When he was gone out, his servants came; and when they saw that, behold, the doors of the parlor were locked, they said, Surely he covers his feet in his summer chamber.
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EXPOSITORY (ENGLISH BIBLE)Behold, the doors of the parlour were locked.—It never occurred to them to suppose that they could have been fastened from without. “They were not strictly on the watch, both because of the heat and because they had gone to dinner” (Jos.).
Surely he covereth his feet.—They assumed that the king had fastened the door inside for the sake of privacy. The margin correctly explains the phrase “covereth his feet,” following the LXX. in both their readings (apokenoi tous podas B. pros diphrous kathētai. A) and the “Vulgate (purgat alvum), the Chaldee, and the Syriac. Josephus gives the same explanation when alluding to the scene described in 1Samuel 24:4 (Jos., Antt. vi. 13, § 3), though here (Antt. v. 4, § 2) he explains it erroneously of “lying down to sleep.” It is an Eastern euphemism taken from spreading out the garments while relieving the needs of nature (Bochart, Hierozoicon, i. 677).
In his summer chamber.—The word used for “chamber” (cheder) is not the same as in Judges 3:20. It may mean either gynœceum, i.e., “women’s apartments,” or some “retiring place,” as rendered by the Alexandrian Codex of the LXX.Jdg 3:24. He covereth his feet — This phrase is used only here, and 1 Samuel 24:3. A late judicious interpreter expounds it, of composing himself to take a little sleep, as it was very usual to do in the day-time in those hot countries. And when they did so in cool places, such as this summer parlour unquestionably was, they used to cover their feet. And this may seem to be the more probable, both because the summer parlour was proper for this use, and because this was a more likely reason for their long waiting at his door, lest they should disturb his repose. And this sense best agrees with Saul’s case in the cave, when, being asleep, David could more securely cut off the lap of his garment. 1 Samuel 24:3. It is commonly understood in both places, of easing nature; because the men not then wearing breeches, as we do, but long coats, they did in that act cover their feet, as women do: but a late judicious interpreter expounds it of composing himself to take a little sleep or rest, as was very usual to do in the day-time in those hot countries, 2 Samuel 4:5 11:2. And when they did so in cool places, such as this summer parlour unquestionably was, they used to cover their feet, as appears from Ruth 3:7. And this may seem to be the more probable, both because the summer parlour was more proper for this use than for the former; and because this was a more likely reason of their long waiting at his door, lest they should disturb his repose. And this sense best agrees with Saul’s case in the cave, when being asleep David could more securely cut off the lap of his garment, 1 Samuel 24:3, where See Poole "1 Samuel 24:3". annotations.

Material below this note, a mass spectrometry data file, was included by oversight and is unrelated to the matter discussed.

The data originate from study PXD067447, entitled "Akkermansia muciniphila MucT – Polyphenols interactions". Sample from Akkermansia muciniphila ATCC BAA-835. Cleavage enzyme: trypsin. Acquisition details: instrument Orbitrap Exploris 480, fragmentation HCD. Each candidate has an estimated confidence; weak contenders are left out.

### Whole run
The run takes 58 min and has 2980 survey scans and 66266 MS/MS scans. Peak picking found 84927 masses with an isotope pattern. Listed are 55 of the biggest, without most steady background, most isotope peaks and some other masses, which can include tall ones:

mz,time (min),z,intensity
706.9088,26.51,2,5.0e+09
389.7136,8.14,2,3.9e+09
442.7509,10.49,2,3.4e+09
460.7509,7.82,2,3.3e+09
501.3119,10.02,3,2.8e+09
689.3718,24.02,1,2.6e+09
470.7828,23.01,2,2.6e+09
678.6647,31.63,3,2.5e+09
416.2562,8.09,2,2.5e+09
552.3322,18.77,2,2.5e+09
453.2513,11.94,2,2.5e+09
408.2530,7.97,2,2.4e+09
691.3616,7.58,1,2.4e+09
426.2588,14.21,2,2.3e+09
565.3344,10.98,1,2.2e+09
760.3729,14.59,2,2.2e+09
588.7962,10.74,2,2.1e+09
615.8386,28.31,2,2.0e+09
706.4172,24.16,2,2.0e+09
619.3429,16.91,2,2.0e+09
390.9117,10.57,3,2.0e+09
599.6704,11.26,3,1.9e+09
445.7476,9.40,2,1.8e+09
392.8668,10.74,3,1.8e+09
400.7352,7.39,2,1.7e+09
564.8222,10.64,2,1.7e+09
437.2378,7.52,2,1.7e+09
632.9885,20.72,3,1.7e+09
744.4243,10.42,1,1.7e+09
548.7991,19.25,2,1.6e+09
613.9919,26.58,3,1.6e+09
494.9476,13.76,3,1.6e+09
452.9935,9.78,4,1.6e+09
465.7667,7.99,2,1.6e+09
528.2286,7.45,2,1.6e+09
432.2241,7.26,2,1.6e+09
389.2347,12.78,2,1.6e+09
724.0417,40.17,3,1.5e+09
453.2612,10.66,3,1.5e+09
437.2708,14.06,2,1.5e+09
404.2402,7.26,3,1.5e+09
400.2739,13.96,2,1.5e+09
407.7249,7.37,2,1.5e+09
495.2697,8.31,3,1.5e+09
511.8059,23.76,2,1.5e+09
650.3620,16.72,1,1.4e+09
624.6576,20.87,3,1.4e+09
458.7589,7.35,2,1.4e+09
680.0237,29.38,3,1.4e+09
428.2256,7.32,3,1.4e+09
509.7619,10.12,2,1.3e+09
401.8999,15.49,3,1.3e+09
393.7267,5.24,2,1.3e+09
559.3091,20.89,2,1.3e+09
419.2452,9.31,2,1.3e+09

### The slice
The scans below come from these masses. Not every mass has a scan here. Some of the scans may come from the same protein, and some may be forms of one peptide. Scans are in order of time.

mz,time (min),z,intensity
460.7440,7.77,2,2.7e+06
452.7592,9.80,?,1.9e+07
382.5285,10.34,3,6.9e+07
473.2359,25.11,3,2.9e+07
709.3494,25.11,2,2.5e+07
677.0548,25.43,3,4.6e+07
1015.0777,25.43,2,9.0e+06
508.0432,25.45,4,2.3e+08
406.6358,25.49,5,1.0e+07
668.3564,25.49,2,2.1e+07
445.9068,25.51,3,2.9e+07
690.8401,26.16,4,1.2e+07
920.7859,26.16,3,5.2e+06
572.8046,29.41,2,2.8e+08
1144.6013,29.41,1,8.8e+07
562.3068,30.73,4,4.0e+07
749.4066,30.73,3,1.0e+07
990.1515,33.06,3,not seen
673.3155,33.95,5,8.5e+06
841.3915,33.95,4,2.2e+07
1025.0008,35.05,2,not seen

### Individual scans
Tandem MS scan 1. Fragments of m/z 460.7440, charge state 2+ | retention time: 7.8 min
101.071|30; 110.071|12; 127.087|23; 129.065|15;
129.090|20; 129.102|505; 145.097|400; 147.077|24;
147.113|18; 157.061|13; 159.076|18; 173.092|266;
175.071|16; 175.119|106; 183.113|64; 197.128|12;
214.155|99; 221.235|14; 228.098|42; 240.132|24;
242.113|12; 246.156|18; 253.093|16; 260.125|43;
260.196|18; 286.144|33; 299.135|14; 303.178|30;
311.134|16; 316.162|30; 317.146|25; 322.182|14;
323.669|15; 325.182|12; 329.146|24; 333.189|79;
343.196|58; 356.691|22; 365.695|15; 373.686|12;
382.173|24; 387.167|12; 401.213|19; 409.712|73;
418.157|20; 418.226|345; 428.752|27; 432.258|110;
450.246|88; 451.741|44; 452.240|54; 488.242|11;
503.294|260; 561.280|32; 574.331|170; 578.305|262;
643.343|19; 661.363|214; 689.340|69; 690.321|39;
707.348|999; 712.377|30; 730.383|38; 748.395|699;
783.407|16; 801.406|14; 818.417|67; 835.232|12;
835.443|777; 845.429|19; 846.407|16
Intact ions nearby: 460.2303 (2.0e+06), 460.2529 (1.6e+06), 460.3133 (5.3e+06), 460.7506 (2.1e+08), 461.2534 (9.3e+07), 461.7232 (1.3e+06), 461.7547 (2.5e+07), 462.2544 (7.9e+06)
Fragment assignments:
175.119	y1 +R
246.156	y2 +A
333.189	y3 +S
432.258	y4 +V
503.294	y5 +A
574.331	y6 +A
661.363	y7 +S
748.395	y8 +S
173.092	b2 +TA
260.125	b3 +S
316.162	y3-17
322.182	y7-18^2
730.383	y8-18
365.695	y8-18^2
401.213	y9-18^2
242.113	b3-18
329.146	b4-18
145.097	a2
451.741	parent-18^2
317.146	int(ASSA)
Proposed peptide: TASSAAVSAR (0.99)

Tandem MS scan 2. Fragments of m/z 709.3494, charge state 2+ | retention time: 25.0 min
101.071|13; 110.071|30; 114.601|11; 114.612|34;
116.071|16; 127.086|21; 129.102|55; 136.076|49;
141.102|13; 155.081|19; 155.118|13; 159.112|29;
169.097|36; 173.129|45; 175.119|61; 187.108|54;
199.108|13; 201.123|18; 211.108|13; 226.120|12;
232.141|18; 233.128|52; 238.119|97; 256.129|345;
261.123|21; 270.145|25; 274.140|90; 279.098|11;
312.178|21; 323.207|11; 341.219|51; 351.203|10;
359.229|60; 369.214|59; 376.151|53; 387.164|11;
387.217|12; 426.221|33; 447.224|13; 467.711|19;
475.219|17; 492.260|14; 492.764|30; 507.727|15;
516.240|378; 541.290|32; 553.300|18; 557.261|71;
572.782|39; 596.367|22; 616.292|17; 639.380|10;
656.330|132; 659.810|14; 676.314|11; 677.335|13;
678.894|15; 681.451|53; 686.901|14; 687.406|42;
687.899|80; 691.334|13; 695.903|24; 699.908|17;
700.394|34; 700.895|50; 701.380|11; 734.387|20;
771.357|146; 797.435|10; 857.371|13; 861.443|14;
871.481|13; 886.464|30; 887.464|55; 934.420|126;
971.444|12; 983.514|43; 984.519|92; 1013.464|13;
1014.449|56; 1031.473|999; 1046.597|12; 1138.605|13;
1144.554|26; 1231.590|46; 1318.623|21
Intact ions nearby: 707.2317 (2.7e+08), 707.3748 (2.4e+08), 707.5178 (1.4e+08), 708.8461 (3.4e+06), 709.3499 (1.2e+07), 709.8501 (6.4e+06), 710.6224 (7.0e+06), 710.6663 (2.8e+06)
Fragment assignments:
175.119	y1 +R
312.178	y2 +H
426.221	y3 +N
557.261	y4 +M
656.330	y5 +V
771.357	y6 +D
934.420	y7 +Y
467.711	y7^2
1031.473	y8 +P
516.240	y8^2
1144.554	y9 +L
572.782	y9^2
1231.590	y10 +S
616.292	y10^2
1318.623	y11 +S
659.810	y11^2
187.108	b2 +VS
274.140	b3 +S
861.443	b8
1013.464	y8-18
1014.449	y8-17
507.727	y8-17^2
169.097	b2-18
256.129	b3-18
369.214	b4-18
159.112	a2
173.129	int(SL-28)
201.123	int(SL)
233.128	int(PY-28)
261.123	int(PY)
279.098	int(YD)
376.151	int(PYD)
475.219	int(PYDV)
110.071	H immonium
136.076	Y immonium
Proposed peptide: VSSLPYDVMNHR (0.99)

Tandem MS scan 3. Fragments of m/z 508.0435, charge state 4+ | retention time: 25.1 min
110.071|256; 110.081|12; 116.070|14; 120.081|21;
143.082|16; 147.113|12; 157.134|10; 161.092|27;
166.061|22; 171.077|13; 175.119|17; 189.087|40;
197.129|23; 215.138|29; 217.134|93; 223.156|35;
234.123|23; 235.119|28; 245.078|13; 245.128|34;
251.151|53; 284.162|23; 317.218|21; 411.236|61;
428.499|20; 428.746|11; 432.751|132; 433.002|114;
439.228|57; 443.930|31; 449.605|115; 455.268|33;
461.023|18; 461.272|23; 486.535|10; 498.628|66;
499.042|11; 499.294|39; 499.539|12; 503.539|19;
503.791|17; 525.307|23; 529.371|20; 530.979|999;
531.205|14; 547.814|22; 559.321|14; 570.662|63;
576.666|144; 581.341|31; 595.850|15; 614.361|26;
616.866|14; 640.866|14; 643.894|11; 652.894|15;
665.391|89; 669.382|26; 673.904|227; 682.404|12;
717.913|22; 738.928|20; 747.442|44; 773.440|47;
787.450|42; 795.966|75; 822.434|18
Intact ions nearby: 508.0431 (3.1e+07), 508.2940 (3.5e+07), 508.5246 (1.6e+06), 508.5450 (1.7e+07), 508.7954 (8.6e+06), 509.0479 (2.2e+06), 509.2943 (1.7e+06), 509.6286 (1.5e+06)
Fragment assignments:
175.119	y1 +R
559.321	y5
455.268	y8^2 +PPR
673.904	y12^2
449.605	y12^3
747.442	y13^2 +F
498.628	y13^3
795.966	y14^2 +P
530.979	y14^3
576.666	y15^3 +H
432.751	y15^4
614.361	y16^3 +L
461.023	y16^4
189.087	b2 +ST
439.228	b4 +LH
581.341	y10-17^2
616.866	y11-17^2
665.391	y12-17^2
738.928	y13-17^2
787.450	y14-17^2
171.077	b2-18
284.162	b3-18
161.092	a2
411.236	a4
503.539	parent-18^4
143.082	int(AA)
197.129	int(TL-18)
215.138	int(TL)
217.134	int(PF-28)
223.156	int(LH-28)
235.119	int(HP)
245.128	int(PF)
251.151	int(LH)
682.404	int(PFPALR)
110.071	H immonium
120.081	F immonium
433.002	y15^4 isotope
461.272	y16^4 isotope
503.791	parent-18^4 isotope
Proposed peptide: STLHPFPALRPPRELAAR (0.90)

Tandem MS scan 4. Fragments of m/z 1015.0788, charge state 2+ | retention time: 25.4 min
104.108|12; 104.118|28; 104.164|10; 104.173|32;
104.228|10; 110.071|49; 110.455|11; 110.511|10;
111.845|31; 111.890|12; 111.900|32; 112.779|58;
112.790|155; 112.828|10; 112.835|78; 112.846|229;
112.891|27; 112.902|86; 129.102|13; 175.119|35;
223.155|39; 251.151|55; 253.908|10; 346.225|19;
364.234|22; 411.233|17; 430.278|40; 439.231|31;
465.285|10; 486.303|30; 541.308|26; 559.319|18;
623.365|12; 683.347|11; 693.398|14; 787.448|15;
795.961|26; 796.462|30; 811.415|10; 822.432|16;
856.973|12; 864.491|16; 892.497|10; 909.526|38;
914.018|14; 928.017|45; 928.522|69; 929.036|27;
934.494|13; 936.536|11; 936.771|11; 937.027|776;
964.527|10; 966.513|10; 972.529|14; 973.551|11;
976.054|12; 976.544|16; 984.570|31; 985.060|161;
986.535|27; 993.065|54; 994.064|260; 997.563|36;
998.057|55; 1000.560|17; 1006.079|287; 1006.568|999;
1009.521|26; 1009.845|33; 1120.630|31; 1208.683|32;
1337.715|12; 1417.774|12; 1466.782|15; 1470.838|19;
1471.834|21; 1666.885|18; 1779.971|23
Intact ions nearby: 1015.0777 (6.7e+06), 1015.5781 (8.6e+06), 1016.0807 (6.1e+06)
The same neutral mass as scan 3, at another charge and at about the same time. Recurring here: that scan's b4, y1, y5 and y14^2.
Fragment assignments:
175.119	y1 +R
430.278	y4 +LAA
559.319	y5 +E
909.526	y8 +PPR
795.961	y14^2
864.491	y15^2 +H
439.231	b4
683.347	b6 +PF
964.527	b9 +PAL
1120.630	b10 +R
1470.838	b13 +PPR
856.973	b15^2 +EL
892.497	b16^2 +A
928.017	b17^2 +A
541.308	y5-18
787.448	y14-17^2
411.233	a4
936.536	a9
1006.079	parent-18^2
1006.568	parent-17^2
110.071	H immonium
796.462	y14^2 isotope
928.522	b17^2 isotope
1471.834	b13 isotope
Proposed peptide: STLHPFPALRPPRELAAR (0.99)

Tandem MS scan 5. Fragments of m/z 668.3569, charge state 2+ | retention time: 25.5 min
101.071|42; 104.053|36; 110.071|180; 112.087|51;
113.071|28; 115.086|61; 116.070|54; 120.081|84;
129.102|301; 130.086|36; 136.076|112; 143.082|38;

and when they saw that behold the doors of the parlour were locked; which they supposed were done by the king himself with inside, having no suspicion of Ehud:
they said, surely, or "perhaps", as Noldius (f) renders it:
he covereth his feet in his summer chamber; that is, was easing nature; and, as the eastern people wore long and loose garments, when they sat down on such an occasion, their feet were covered with them; or they purposely gathered them about their feet to cover them, and so this became a modest expression for this work of nature, see 1 Samuel 24:3; though some think that in that place, and also in this, is meant lying down to sleep; and that Eglon's servants supposed that he had laid himself down on his couch in his summer chamber to take sleep, when it was usual to cover the feet with long garments, to hide those parts of nature which otherwise might be exposed; and it must be owned that this seems more agreeable to a summer parlour than the former, and better accounts for the servants waiting so long as they did; and Josephus (g) is express for it, that his servants thought he had fallen asleep. Indeed, the Jews in later times used the phrase in the first sense (h), which seems to be taken from hence.When he was gone out, his servants came; and when they saw that, behold, the doors of the parlor were locked, they said, Surely he covereth his feet in his summer chamber.